Thursday, June 9, 2011

Go into the woods with your iPad or iPhone!

This shows taking a picture with the iPad.
Put an average kid in the woods, and most probably couldn't tell you a maple tree from an oak tree, or from a tulip poplar.  They just don't go into the woods much these days, and their yards at their house or apartment complex often contain non-native species of trees and plants.  This where a new iPad app, Leaf Snap, can offer a perfect blend of technology and emerging forestry skills.   Essentially you pick a leaf, place it against a white background and then take a picture with your iPhone or iPad 2.  The picture uploads to Leaf Snap. Apparently,  facial recognition software has been adapted to recognize leaf shapes to let your iPad compare your leaf to similarly shaped leaves in the Leaf Snap database.  My girls had a lot of fun with this, and younger students can too!

The next photo is what the image looks like in the app once it's uploaded. Different choices of species are presented.  The person trying to identify the tree needs to choose the closest choice.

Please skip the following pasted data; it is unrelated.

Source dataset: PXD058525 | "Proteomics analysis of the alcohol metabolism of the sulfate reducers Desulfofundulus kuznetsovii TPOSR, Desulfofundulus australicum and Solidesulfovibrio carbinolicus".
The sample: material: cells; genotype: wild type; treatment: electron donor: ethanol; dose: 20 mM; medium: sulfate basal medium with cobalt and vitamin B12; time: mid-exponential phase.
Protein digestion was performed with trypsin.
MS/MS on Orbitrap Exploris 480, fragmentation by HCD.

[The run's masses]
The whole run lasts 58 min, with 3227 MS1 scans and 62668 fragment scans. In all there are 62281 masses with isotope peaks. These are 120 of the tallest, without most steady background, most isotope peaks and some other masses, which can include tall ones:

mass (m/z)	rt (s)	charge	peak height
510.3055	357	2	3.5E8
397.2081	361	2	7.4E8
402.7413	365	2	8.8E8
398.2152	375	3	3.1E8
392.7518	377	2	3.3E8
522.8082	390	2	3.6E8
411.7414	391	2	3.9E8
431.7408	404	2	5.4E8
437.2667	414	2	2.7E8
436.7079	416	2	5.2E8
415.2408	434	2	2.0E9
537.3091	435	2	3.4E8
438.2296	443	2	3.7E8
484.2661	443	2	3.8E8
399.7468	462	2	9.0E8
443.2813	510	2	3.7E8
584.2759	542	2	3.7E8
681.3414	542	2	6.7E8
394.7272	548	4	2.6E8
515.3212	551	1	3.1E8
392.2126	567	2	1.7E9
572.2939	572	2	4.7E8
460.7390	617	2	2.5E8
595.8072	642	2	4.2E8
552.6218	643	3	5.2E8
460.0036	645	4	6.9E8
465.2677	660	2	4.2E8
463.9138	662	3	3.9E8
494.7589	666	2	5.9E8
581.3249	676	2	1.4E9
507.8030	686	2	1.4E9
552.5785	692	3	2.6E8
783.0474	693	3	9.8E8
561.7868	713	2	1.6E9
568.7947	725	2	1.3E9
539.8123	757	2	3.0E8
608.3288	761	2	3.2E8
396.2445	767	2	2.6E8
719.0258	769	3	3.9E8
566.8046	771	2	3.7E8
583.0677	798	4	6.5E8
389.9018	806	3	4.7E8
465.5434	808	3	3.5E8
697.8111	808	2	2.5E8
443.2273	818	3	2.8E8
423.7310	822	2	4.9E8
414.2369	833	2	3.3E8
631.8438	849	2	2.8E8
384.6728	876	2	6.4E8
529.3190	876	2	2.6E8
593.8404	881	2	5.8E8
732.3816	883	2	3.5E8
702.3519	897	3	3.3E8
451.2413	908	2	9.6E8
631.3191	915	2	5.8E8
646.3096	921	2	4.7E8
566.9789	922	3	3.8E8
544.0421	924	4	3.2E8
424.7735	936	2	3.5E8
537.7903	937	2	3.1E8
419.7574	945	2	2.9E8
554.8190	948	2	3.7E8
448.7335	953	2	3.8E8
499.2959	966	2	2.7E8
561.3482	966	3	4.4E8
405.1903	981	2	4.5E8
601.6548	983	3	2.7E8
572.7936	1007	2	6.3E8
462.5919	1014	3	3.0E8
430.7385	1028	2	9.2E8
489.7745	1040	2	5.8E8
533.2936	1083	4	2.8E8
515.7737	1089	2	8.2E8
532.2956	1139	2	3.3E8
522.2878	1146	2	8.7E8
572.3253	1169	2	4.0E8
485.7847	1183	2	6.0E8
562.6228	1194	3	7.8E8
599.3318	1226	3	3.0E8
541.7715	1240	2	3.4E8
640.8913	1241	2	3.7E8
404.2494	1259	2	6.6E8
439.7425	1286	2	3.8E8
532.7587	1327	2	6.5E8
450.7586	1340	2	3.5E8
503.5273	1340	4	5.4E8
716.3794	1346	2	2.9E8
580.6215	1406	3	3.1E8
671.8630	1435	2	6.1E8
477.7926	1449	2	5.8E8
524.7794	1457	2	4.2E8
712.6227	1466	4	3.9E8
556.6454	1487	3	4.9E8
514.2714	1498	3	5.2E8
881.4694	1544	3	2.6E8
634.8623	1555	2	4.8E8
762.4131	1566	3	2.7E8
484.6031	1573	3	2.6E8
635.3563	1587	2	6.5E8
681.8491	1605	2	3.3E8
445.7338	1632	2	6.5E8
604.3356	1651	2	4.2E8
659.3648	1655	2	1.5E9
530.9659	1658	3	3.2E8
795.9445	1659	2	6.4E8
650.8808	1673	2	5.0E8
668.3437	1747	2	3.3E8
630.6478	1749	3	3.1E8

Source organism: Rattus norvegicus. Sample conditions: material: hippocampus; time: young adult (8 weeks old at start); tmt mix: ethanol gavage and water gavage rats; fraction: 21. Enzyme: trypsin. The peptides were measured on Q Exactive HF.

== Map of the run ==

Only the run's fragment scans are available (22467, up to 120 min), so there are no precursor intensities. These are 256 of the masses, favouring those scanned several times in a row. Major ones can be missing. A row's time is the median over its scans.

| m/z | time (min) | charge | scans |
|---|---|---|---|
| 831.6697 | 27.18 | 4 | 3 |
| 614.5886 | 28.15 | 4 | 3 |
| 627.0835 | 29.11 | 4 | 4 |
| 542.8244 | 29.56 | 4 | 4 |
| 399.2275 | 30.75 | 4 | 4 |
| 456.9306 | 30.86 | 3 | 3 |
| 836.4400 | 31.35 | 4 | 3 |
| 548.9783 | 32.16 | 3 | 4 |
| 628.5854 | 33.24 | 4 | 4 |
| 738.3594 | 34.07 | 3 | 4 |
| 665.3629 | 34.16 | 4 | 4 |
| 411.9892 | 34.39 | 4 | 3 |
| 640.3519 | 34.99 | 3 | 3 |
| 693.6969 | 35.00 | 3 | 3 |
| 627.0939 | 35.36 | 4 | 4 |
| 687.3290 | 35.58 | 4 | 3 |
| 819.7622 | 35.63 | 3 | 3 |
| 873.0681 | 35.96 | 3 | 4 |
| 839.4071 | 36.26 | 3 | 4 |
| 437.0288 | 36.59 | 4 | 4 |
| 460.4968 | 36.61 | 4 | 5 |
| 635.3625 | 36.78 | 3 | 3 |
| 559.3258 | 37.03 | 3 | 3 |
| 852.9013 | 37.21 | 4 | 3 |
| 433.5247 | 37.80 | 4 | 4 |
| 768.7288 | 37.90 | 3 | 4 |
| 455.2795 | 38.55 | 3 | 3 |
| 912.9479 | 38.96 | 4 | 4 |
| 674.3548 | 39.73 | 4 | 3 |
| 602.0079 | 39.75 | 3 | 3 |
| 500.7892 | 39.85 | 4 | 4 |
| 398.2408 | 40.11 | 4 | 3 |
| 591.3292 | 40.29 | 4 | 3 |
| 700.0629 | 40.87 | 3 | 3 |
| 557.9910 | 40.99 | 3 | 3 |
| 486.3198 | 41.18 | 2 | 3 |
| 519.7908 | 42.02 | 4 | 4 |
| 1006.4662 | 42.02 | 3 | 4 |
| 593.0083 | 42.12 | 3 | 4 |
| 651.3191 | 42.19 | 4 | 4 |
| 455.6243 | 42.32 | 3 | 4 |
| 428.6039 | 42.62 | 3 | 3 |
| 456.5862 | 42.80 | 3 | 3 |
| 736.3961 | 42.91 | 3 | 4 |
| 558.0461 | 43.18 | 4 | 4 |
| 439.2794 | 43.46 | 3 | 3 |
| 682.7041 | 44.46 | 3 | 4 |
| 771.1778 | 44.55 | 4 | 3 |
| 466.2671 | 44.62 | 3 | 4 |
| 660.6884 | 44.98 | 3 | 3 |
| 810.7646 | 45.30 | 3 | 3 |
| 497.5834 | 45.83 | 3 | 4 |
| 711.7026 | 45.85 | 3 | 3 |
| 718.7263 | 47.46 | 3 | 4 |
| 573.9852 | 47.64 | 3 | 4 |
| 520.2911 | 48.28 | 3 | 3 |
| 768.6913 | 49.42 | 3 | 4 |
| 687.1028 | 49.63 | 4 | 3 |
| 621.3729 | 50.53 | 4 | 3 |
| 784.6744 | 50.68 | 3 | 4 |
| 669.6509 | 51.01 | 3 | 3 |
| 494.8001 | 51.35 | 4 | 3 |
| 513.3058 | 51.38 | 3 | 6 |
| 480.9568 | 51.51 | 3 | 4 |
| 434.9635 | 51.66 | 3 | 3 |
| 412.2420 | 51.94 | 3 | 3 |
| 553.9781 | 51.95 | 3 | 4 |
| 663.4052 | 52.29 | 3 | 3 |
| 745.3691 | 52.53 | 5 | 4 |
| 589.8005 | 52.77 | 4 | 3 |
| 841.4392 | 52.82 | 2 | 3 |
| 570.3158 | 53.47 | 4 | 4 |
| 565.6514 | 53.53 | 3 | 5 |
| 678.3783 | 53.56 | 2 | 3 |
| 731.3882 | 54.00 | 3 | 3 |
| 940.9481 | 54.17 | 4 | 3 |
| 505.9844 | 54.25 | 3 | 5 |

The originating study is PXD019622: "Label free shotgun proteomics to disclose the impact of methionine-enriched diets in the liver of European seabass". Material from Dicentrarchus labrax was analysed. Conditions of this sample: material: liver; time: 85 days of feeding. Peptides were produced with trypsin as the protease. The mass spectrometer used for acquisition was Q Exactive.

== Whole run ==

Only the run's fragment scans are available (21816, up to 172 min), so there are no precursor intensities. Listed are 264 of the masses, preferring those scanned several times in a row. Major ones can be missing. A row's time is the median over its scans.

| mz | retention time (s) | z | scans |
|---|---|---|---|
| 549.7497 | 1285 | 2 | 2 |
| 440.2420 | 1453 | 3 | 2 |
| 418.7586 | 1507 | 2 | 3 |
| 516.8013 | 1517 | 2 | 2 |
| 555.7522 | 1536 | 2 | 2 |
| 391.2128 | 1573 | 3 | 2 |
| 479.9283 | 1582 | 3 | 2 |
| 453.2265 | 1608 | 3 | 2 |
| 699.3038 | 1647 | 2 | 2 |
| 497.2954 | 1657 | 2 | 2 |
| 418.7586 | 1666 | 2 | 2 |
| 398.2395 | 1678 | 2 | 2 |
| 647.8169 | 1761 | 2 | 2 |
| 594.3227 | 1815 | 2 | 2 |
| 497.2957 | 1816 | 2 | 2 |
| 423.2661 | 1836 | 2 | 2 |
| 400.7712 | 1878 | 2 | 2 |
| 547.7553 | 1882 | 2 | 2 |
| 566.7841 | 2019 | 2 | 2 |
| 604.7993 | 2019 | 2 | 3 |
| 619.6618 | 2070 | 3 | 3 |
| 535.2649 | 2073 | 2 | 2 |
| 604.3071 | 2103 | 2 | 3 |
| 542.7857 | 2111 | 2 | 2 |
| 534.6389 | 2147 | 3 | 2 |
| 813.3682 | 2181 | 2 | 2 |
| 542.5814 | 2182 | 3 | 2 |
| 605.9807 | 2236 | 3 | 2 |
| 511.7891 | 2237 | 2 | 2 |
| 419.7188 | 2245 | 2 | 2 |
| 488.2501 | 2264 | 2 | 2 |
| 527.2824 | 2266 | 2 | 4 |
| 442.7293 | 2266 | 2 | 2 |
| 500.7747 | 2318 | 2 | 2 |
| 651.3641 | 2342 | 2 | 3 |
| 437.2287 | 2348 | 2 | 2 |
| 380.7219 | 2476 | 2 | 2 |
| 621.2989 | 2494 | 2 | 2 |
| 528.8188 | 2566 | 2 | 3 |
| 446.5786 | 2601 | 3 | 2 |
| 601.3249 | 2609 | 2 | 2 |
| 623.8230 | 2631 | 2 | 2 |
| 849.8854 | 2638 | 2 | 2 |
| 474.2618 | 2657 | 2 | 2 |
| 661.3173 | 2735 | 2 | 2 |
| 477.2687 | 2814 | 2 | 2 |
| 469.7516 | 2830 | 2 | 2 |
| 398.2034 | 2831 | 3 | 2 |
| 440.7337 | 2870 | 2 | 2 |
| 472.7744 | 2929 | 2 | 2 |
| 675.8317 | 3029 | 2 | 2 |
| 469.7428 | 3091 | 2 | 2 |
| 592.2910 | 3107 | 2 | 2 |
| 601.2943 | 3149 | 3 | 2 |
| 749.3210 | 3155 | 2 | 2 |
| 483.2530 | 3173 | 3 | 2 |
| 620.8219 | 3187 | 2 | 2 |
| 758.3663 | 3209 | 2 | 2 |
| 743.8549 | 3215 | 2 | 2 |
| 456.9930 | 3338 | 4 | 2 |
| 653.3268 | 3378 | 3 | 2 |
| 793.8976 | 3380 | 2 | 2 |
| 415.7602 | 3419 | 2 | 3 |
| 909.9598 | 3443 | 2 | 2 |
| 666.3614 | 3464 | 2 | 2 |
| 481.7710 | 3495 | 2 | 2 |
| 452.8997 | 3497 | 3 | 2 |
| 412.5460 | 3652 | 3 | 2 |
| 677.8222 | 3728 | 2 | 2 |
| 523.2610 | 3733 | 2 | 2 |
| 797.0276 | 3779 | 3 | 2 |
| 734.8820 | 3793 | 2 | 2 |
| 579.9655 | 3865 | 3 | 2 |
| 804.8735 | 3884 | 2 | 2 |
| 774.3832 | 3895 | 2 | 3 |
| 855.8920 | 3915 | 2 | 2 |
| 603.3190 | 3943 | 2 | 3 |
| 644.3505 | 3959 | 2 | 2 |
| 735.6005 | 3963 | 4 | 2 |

This is the next screen shot after the leaf has been idendified.  This shows flowers, seeds and bark of the same tree.
This is a nice feature which shows where the identified tree is located.
Sorry, Andorra, but ferns are not in the tree leaf app! 

Happy leafing!!!!  All kids could benefit from this. Not only does it teach tree identification, but parts of a tree are examined, and at the end, some map skills are learned!  I'll have to try it out with my speech kids next August!!   Teaching hands-on science to children with language delays provides content vocabulary and a knowledge base that they don't get from guided reading books. 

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